What is athlete’s foot?
Feet that are suffocated inside tight fitting shoes and socks all day can create a perfect environment for the fungal infection known as Athlete's foot. The condition got its name as it usually occurred in athletes who experienced skin inflammation on their foot. It was later realised that fungal infection in the feet can occur both in athletes and non-athletes whose feet tend to be damp or sweaty for long. If you start seeing symptoms of a fungal infection on your feet, a diagnosis will help you to confirm and find out the real cause behind it. Fortunately, in the majority of cases, you can treat athlete's foot at home by using a natural topical antifungal medication and following a good foot hygiene routine.
What are the symptoms of athlete's foot?
The fungal foot infection may appear on the skin between your toes, on the soles or sides of your feet or on your toenails. You may not experience all, but usually one or more of the following symptoms of athlete’s foot:
|Common Symptoms||Rarer Symptoms|
|Red, itchy rash between the toes.||Marked, chalked skin.|
|Skin flaking and scaling.||If left untreated, the rash can be seen on the palms.|
|If left untreated, the rash can be seen on the palms.;||Scaly, eczema-like skin rash.|
It is important to know that any kind of fungal infection including athlete’s foot often has a tendency to spread to the rest of the foot and also other parts of the body. For this reason, you should begin to treat the condition as soon as you notice the above symptoms.
How is it diagnosed?
The symptoms of athlete’s foot are easily recognised and visible simply by looking at it. In some cases, it may be necessary to visit a dermatologist, who can scrape the skin and perform tests to determine whether athlete’s foot fungi are present.
What causes athlete's foot?
Athlete's foot is caused by skin parasites called dermatophytes, which feed on other organisms to survive. Dermatophytes are generally divided into three groups:
Fungi that prefers earth
Fungi that prefers animals
Fungi that prefers people
Anthropophile fungi cause athlete's foot, specifically Microsporum, Epidermophyton, and Trichophyton, which are responsible for 90% of all ringworm and athlete's foot infections. Most of us unknowingly carry these fungi on our bodies that typically reside on the dead skin cells. They are harmless and go unnoticed. However, these fungi flourish in warm, moist environments when you wear an ill-fitting shoe or fail to properly dry your feet after bathing or swimming. So, when given fertile ground and opportunity to reproduce, they can lead to a growing athlete’s foot flare up.
As you now know, this is a contagious skin infection and can spread easily to another person by mere skin contact with the infected area and sharing or touching the belongings of an infected person. In case of athlete’s or fitness enthusiasts, one can contract the infection in the shower rooms or the steam and sauna facilities too. Athlete's foot can also lead to nail fungus. Here's how you can keep fungal nail infections at bay.
How to prevent athlete’s foot from spreading?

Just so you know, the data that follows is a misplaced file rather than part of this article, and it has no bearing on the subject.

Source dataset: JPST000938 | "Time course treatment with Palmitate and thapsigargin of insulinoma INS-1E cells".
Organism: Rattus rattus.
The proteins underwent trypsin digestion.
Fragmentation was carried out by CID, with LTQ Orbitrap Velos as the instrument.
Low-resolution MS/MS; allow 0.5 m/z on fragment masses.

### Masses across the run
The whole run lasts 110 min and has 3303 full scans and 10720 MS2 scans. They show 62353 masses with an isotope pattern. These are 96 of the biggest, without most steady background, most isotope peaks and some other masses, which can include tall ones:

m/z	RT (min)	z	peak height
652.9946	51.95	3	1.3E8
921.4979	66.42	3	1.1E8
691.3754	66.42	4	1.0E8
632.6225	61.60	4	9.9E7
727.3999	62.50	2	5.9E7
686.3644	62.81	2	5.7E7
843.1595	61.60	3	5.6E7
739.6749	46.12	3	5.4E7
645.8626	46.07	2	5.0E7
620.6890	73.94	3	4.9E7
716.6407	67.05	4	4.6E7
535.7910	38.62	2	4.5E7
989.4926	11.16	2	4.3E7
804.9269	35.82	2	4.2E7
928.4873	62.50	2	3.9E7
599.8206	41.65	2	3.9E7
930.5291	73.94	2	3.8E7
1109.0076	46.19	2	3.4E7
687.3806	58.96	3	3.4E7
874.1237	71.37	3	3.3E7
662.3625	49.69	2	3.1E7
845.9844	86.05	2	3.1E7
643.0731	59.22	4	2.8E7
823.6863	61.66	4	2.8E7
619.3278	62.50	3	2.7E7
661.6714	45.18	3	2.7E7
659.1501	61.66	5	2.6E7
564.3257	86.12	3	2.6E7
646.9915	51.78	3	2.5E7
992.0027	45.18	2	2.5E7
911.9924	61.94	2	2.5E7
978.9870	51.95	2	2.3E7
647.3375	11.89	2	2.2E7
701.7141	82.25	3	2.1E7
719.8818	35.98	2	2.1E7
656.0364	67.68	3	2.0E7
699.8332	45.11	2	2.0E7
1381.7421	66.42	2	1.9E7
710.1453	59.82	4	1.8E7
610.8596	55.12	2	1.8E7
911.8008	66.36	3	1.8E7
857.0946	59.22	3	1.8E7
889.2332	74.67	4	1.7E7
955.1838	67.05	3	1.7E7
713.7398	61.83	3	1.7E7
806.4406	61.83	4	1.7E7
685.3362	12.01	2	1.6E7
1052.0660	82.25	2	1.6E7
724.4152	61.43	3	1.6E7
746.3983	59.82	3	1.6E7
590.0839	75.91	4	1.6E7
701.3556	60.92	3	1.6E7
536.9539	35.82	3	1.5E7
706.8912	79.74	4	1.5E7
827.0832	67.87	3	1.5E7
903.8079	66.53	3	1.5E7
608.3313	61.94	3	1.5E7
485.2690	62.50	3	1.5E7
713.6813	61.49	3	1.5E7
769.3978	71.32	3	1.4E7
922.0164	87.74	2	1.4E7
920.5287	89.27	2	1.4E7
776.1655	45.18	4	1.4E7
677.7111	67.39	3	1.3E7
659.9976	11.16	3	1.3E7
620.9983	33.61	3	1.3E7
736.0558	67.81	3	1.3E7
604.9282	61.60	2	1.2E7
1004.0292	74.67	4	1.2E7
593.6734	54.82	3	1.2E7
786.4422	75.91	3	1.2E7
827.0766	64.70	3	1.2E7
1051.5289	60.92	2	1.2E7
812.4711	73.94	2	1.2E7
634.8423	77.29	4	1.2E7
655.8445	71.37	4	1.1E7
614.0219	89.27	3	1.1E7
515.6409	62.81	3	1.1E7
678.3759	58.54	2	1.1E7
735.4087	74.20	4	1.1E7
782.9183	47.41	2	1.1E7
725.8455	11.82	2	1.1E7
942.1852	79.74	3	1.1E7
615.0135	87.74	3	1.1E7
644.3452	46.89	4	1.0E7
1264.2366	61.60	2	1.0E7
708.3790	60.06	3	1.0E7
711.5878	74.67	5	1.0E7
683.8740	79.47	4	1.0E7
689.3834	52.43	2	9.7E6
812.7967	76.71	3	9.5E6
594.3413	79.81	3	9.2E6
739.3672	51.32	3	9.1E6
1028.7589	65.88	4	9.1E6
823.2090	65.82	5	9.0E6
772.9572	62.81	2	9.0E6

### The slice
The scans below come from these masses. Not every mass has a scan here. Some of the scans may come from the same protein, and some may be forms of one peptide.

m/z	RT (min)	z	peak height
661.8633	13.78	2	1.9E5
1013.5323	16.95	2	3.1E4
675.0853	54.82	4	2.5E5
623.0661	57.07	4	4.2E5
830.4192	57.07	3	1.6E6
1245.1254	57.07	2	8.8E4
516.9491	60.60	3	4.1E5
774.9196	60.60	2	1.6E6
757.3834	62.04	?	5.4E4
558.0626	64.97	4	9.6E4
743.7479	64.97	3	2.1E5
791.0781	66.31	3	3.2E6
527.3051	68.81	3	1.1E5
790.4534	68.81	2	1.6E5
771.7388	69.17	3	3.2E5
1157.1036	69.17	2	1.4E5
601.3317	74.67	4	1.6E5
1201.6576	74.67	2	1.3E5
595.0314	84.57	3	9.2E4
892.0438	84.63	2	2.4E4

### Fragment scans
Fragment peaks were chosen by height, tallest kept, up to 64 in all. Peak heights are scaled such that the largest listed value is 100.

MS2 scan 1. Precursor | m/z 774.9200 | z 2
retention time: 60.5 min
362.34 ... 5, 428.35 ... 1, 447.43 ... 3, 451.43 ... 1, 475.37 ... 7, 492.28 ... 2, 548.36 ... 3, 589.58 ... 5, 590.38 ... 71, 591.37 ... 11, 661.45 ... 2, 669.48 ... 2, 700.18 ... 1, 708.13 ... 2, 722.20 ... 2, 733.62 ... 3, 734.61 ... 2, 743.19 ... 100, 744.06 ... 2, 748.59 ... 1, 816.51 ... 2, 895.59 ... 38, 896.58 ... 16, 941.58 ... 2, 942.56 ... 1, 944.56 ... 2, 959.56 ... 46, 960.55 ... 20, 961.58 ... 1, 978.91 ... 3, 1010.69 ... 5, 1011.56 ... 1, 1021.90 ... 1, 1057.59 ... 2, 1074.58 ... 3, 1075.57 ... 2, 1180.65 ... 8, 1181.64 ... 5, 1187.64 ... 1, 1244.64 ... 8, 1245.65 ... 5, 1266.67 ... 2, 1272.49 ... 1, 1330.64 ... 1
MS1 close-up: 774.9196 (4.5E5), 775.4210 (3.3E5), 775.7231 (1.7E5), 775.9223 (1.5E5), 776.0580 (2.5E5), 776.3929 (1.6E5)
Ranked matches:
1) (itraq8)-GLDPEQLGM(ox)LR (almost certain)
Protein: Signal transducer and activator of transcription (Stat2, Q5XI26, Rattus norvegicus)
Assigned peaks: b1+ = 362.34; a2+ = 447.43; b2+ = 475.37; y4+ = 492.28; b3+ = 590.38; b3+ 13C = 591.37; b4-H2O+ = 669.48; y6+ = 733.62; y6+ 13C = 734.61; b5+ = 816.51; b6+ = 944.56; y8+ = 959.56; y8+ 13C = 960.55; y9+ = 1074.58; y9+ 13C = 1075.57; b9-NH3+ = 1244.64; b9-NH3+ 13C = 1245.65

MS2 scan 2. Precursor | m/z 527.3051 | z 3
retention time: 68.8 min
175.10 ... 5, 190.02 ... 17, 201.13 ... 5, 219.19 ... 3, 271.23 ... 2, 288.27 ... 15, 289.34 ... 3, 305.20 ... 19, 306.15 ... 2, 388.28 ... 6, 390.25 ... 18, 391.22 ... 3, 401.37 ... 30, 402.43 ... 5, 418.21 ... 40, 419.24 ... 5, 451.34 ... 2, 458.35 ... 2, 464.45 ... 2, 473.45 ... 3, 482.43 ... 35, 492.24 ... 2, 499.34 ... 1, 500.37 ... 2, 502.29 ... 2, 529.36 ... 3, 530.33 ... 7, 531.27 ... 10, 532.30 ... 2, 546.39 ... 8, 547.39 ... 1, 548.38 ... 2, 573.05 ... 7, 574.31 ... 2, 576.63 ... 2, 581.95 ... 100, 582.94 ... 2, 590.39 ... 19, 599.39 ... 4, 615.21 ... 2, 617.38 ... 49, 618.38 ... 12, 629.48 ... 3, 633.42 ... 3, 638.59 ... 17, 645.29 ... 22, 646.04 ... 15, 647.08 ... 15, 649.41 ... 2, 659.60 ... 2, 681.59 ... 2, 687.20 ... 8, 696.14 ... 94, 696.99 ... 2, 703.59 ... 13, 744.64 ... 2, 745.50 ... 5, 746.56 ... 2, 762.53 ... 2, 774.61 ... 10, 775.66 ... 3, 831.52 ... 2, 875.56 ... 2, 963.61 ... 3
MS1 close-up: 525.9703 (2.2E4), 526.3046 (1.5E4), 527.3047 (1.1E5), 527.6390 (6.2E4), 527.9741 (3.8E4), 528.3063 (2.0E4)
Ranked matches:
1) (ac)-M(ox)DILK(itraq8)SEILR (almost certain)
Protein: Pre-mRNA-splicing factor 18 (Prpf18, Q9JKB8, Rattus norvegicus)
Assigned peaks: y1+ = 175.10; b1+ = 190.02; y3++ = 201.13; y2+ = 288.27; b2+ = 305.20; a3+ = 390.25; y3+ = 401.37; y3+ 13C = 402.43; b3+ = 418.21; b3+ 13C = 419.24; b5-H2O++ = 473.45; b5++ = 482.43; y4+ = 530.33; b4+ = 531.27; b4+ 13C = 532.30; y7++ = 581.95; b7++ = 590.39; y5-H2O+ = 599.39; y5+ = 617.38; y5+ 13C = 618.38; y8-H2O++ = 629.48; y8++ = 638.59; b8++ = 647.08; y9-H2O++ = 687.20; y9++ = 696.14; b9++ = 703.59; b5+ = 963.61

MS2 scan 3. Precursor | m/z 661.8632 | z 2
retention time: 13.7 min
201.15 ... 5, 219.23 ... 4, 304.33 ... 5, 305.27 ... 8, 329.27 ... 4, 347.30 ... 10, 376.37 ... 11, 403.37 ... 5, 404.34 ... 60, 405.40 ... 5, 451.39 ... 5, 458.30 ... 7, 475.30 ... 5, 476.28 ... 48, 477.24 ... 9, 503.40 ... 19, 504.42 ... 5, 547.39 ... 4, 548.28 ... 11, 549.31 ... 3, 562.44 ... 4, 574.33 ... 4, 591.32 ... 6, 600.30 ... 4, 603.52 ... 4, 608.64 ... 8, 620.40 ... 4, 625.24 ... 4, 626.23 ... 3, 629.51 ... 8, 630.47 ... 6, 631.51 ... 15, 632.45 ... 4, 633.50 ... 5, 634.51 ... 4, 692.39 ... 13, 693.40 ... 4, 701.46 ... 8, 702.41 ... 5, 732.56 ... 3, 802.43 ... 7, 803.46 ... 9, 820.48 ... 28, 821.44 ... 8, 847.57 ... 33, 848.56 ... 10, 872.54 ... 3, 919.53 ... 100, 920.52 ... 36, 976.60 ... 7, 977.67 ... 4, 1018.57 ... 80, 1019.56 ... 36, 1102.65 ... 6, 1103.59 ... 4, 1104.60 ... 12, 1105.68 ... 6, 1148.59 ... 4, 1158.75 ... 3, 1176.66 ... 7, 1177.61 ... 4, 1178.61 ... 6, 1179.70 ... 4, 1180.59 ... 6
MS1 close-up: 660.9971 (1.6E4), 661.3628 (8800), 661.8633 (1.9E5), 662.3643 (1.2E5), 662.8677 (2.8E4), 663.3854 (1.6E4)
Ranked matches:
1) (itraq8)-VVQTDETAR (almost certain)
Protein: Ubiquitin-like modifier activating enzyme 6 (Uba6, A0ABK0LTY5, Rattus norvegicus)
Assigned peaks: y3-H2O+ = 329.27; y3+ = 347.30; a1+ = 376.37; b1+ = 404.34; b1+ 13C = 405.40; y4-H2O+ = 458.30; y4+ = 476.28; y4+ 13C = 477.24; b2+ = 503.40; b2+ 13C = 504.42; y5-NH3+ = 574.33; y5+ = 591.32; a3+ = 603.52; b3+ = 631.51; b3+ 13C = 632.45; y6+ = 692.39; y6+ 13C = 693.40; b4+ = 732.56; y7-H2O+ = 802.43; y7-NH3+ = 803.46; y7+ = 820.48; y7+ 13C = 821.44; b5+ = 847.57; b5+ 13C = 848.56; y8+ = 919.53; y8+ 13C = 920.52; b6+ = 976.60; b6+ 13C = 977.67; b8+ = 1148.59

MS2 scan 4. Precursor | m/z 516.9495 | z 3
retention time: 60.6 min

Since athlete’s foot is highly contagious and very common, it’s always wise to take preventive measures to reduce the risk of picking up the infection with the following tips:
- Athlete’s foot-causing fungi are most at home in warm, humid environments, so one preventive measure you can take is to ensure your shoes fit properly and that your feet have plenty of room to breathe.
- Wash your feet every day and remember to let them dry properly before putting your shoes and socks on. You should use a separate towel to dry your feet, so the infection is not transmitted. Do not share towels or other similar personal items.
- Wear socks made of cotton or wool, and change them at least twice a day. Don’t wear damp socks.
- Avoid wearing shoes made of synthetic materials. Leather shoes and sandals are best for your feet.
- Use antifungal powder on the inside of your shoes, and talcum powder on your feet to absorb moisture.
- Use a natural herbal remedy to manage athlete’s foot.
How to get rid of athlete's foot?
If you have detected athlete's foot symptoms, don’t worry! In the initial stages, with proper care, you may expect the symptoms to disappear naturally over time. But because it is highly contagious, it is important to use medical or natural solutions to deal with the infection as quickly as possible.
If your athlete's foot is mild, your doctor may suggest using antifungal creams, sprays, and creams that are available both with and without prescription. In general, these work well, but we always recommend a natural approach to treatment, since you can get the same effect with natural medicines that are more gentle and free of chemicals and side effects. Natural antifungal treatments work by stopping the growth of the fungus causing your athlete's foot with natural healing properties of their herbal ingredients. They can be generally used in the following way:
- Treatment should be applied directly to the affected skin and surrounding area.
- Wash and dry the affected skin before applying the treatment, and clean your hands afterward.
- Continue treatment after the rash has cleared to make sure all the fungus has gone.
The Final Word
Along with using natural solutions, it's also important to practice good foot hygiene during treatment to speed up recovery and prevent a fungal infection from returning. Remember, with any treatment you choose if symptoms still persist after 2-3 weeks of use or if it's causing significant pain or discomfort, contact a doctor to obtain a prescription for a stronger antifungal aid. Once you have successfully removed the fungus causing athlete’s foot, keep your feet clean and as dry as possible to avoid its occurrence in future.